These three brothers slaying him is ironic, to say the least, as their grandfather, Búri owed his existence to a cow that Ymir suckled on. The cow called Auðumbla liked to lick salty rime stone encased in ice, and this gradually melted, uncovering Búri, who came to life!

Odin killed the giant with his spear. So much blood poured from the wound it drowned all the jötnar except for Bergelmir and his wife. They escaped in a hollowed-out log and were responsible for the subsequent repopulation of the giants in Jotunheim.

Some of Ymir’s flesh, blood, and bones created the race of dwarves. In several accounts, the Æsir (or pantheon of Norse gods) created dwarves out of the worms and maggots feeding on the giant’s corpse (see the attestations in the Gylfaginning from the Prose Edda further on in the article).

Dwarves and the Birth of Midgard

The brothers took the giant’s body (Yimir’s) to the center of the universe and used his body parts to create Midgard. They used his flesh to develop the land; his blood became the oceans. His bones made the mountains, his teeth the cliffs, and his hair the trees! His brains scattered across the sky to form clouds.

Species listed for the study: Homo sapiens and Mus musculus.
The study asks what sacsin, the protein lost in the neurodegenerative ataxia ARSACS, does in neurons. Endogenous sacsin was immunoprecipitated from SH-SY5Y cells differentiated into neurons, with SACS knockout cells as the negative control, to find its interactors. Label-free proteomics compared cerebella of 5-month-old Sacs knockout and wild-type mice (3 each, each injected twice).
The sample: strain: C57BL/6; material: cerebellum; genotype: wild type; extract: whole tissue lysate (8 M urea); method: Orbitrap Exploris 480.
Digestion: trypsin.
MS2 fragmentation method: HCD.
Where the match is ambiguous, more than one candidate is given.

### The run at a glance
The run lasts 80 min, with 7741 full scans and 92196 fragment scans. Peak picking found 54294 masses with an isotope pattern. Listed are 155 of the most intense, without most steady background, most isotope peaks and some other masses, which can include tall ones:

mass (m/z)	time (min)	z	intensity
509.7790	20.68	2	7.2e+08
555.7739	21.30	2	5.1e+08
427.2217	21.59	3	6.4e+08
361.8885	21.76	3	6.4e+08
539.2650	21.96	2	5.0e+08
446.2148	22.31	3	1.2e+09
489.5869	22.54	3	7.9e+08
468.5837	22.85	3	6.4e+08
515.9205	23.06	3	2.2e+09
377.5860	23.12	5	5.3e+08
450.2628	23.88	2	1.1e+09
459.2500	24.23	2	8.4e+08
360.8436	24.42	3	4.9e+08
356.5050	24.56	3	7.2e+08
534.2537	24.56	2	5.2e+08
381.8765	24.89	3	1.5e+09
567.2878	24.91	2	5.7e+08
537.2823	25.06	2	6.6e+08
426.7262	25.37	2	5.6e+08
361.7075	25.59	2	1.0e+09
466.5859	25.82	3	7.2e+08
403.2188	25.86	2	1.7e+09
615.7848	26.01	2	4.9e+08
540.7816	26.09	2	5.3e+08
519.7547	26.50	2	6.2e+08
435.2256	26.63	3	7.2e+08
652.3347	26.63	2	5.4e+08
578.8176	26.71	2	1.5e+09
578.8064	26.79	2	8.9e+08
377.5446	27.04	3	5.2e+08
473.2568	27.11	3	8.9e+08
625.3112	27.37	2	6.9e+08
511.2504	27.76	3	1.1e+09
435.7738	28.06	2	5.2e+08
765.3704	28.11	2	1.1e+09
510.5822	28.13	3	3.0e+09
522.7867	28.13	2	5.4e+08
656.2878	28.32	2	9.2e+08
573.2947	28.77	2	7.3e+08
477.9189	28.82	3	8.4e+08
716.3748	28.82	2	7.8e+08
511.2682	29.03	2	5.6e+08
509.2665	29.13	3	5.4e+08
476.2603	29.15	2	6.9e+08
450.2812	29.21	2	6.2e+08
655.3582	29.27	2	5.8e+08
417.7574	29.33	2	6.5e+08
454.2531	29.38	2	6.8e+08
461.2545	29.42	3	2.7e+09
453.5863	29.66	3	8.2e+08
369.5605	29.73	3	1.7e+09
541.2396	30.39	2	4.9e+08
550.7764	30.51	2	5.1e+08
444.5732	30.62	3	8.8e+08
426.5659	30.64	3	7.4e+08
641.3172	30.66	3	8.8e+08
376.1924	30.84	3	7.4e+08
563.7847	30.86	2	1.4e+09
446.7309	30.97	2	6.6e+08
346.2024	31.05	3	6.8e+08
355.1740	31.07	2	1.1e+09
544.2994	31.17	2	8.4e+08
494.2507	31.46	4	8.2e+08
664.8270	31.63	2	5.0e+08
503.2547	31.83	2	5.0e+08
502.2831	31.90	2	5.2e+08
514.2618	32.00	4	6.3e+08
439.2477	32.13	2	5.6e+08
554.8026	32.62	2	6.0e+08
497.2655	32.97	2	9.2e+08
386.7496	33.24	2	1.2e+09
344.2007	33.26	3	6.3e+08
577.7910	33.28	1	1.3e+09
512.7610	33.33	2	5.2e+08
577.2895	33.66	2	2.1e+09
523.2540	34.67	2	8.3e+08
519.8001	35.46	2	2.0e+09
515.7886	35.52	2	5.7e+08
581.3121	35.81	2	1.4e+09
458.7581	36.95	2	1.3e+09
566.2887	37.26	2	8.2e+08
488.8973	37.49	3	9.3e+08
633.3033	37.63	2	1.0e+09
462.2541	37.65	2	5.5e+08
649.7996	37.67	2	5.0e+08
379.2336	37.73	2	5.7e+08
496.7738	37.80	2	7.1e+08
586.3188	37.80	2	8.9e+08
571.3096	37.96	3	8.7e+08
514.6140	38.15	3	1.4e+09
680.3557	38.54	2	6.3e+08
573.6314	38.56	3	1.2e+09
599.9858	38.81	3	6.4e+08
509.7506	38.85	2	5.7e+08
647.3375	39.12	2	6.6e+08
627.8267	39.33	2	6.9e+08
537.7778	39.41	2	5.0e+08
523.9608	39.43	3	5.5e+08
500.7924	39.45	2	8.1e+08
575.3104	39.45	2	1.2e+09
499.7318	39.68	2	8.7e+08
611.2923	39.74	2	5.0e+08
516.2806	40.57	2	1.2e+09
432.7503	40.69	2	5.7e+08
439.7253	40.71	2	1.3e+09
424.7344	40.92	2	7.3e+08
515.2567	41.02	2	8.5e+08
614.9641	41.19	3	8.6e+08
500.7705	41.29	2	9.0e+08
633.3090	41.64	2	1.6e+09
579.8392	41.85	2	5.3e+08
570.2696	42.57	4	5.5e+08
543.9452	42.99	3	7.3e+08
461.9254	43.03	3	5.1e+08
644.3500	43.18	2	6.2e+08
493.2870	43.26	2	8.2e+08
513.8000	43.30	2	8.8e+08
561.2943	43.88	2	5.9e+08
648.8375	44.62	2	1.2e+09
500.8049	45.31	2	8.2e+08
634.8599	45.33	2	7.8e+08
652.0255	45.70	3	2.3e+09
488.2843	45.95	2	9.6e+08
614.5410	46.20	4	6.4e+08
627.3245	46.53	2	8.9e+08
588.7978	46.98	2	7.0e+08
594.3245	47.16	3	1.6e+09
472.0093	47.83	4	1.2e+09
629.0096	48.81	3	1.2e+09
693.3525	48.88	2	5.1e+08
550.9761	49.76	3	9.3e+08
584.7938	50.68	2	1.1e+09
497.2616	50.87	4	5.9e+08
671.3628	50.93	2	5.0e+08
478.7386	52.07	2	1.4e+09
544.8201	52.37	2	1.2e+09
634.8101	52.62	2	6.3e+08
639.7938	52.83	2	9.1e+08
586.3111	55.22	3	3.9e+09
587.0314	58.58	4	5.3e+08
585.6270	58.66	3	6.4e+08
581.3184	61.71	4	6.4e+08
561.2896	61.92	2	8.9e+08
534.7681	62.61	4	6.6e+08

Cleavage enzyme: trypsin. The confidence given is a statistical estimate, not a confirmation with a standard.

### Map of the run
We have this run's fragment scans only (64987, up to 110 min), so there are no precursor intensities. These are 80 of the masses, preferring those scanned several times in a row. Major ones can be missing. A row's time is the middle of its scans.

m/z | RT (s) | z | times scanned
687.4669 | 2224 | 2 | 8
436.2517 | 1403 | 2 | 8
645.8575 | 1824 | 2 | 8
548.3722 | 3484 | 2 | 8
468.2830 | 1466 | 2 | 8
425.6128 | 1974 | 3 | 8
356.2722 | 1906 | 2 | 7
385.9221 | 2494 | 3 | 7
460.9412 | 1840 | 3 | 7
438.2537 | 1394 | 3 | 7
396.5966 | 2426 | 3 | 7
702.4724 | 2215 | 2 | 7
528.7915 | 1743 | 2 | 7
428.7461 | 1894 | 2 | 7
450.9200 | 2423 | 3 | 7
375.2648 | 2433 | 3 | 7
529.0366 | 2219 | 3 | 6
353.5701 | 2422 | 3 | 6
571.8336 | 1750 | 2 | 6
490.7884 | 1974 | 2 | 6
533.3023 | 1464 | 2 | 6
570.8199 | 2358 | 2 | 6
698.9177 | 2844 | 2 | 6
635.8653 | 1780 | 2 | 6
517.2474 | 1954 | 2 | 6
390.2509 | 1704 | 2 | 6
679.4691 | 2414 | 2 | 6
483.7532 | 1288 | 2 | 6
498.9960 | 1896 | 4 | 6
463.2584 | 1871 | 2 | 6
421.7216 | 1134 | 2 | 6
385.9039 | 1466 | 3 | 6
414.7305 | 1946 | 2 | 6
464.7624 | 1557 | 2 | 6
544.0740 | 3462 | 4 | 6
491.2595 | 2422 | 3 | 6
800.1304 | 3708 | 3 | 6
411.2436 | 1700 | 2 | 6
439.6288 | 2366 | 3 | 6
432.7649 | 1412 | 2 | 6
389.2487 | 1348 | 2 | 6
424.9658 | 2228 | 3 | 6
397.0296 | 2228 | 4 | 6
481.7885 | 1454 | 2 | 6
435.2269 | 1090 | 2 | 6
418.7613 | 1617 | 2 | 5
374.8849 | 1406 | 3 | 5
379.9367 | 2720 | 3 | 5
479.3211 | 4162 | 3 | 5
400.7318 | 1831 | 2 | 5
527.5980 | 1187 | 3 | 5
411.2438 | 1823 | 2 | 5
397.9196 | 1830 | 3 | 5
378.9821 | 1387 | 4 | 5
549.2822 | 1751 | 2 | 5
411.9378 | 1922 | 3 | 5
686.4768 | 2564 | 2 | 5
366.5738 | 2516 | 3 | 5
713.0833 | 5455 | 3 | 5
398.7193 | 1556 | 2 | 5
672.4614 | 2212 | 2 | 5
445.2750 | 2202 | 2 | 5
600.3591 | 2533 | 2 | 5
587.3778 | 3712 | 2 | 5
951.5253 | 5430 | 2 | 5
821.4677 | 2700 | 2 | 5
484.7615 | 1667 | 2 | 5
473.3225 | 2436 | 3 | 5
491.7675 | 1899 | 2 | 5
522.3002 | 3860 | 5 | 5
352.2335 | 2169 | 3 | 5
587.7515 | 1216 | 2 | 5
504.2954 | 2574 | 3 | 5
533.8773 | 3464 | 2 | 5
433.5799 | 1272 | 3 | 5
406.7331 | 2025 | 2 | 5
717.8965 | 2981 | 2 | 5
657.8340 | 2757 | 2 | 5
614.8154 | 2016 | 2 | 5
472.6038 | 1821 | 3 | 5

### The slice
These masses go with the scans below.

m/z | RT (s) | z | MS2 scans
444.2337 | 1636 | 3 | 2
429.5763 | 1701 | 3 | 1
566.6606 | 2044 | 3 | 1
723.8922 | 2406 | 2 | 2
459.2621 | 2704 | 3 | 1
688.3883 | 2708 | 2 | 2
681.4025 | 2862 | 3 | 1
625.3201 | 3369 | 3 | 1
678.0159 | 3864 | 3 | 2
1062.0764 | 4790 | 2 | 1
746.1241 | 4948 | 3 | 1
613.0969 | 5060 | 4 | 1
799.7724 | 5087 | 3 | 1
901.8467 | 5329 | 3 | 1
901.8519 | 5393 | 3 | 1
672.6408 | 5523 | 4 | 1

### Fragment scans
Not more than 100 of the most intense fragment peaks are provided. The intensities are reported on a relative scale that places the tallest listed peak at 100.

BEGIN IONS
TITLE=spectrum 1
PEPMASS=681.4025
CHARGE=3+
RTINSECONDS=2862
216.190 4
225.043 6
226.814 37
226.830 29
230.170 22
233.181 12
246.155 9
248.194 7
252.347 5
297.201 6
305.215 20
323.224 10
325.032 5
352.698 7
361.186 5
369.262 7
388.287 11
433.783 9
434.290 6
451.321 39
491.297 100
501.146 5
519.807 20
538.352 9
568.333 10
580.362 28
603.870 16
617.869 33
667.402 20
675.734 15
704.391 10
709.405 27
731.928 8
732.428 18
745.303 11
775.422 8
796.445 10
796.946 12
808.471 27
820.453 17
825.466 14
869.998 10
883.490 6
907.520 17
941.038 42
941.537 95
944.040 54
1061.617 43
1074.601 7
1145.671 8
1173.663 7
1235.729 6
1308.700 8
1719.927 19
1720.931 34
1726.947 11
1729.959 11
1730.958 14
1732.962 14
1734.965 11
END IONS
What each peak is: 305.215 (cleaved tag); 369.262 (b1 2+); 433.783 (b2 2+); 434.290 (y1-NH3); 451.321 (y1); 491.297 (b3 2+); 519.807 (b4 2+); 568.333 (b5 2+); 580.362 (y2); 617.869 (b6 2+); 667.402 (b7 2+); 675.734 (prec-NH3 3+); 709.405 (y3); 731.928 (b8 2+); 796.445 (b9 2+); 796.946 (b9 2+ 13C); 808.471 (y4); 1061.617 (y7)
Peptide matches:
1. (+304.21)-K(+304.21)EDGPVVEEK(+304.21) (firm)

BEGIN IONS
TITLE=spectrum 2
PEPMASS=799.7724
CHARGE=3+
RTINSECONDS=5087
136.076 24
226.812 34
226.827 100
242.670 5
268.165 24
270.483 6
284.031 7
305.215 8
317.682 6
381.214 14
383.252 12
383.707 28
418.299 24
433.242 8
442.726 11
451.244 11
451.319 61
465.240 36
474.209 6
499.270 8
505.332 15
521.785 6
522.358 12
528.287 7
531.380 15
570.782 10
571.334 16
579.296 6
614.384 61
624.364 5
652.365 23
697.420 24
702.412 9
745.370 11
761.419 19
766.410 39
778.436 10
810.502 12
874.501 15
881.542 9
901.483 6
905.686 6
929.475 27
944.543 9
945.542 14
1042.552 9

The trio commanded four dwarves to hold Ymir’s skull above the new world to create the sky. The dwarves’ names provided the four compass points: Nordri, Sudri, Austri, and Vestri. Scattered sparks caught in the skull gave the sun, moon, and stars.

To protect the new world they had made, they used Ymir’s eyebrows to fence off Midgard from the rest of the universe, only allowing access to Asgard via the Bifrost.

Are Norse Dark Elves Dwarves?

In the Prose Edda, Sturluson’s uses of “dvergar” (dwarves), svartálfar (black elves), “ljósálfar” (light elves), and dökkálfar (dark elves) are confusing, so it is difficult to say if they are interchangeable.

Svartalfheim, the land of the dwarves, means “realm of the Black Elves.”

norse dwarves
An illustration of two dwarves for Völuspá, Frölich Lorentz

Dwarves in Norse Mythology stories

The Mead of Poetry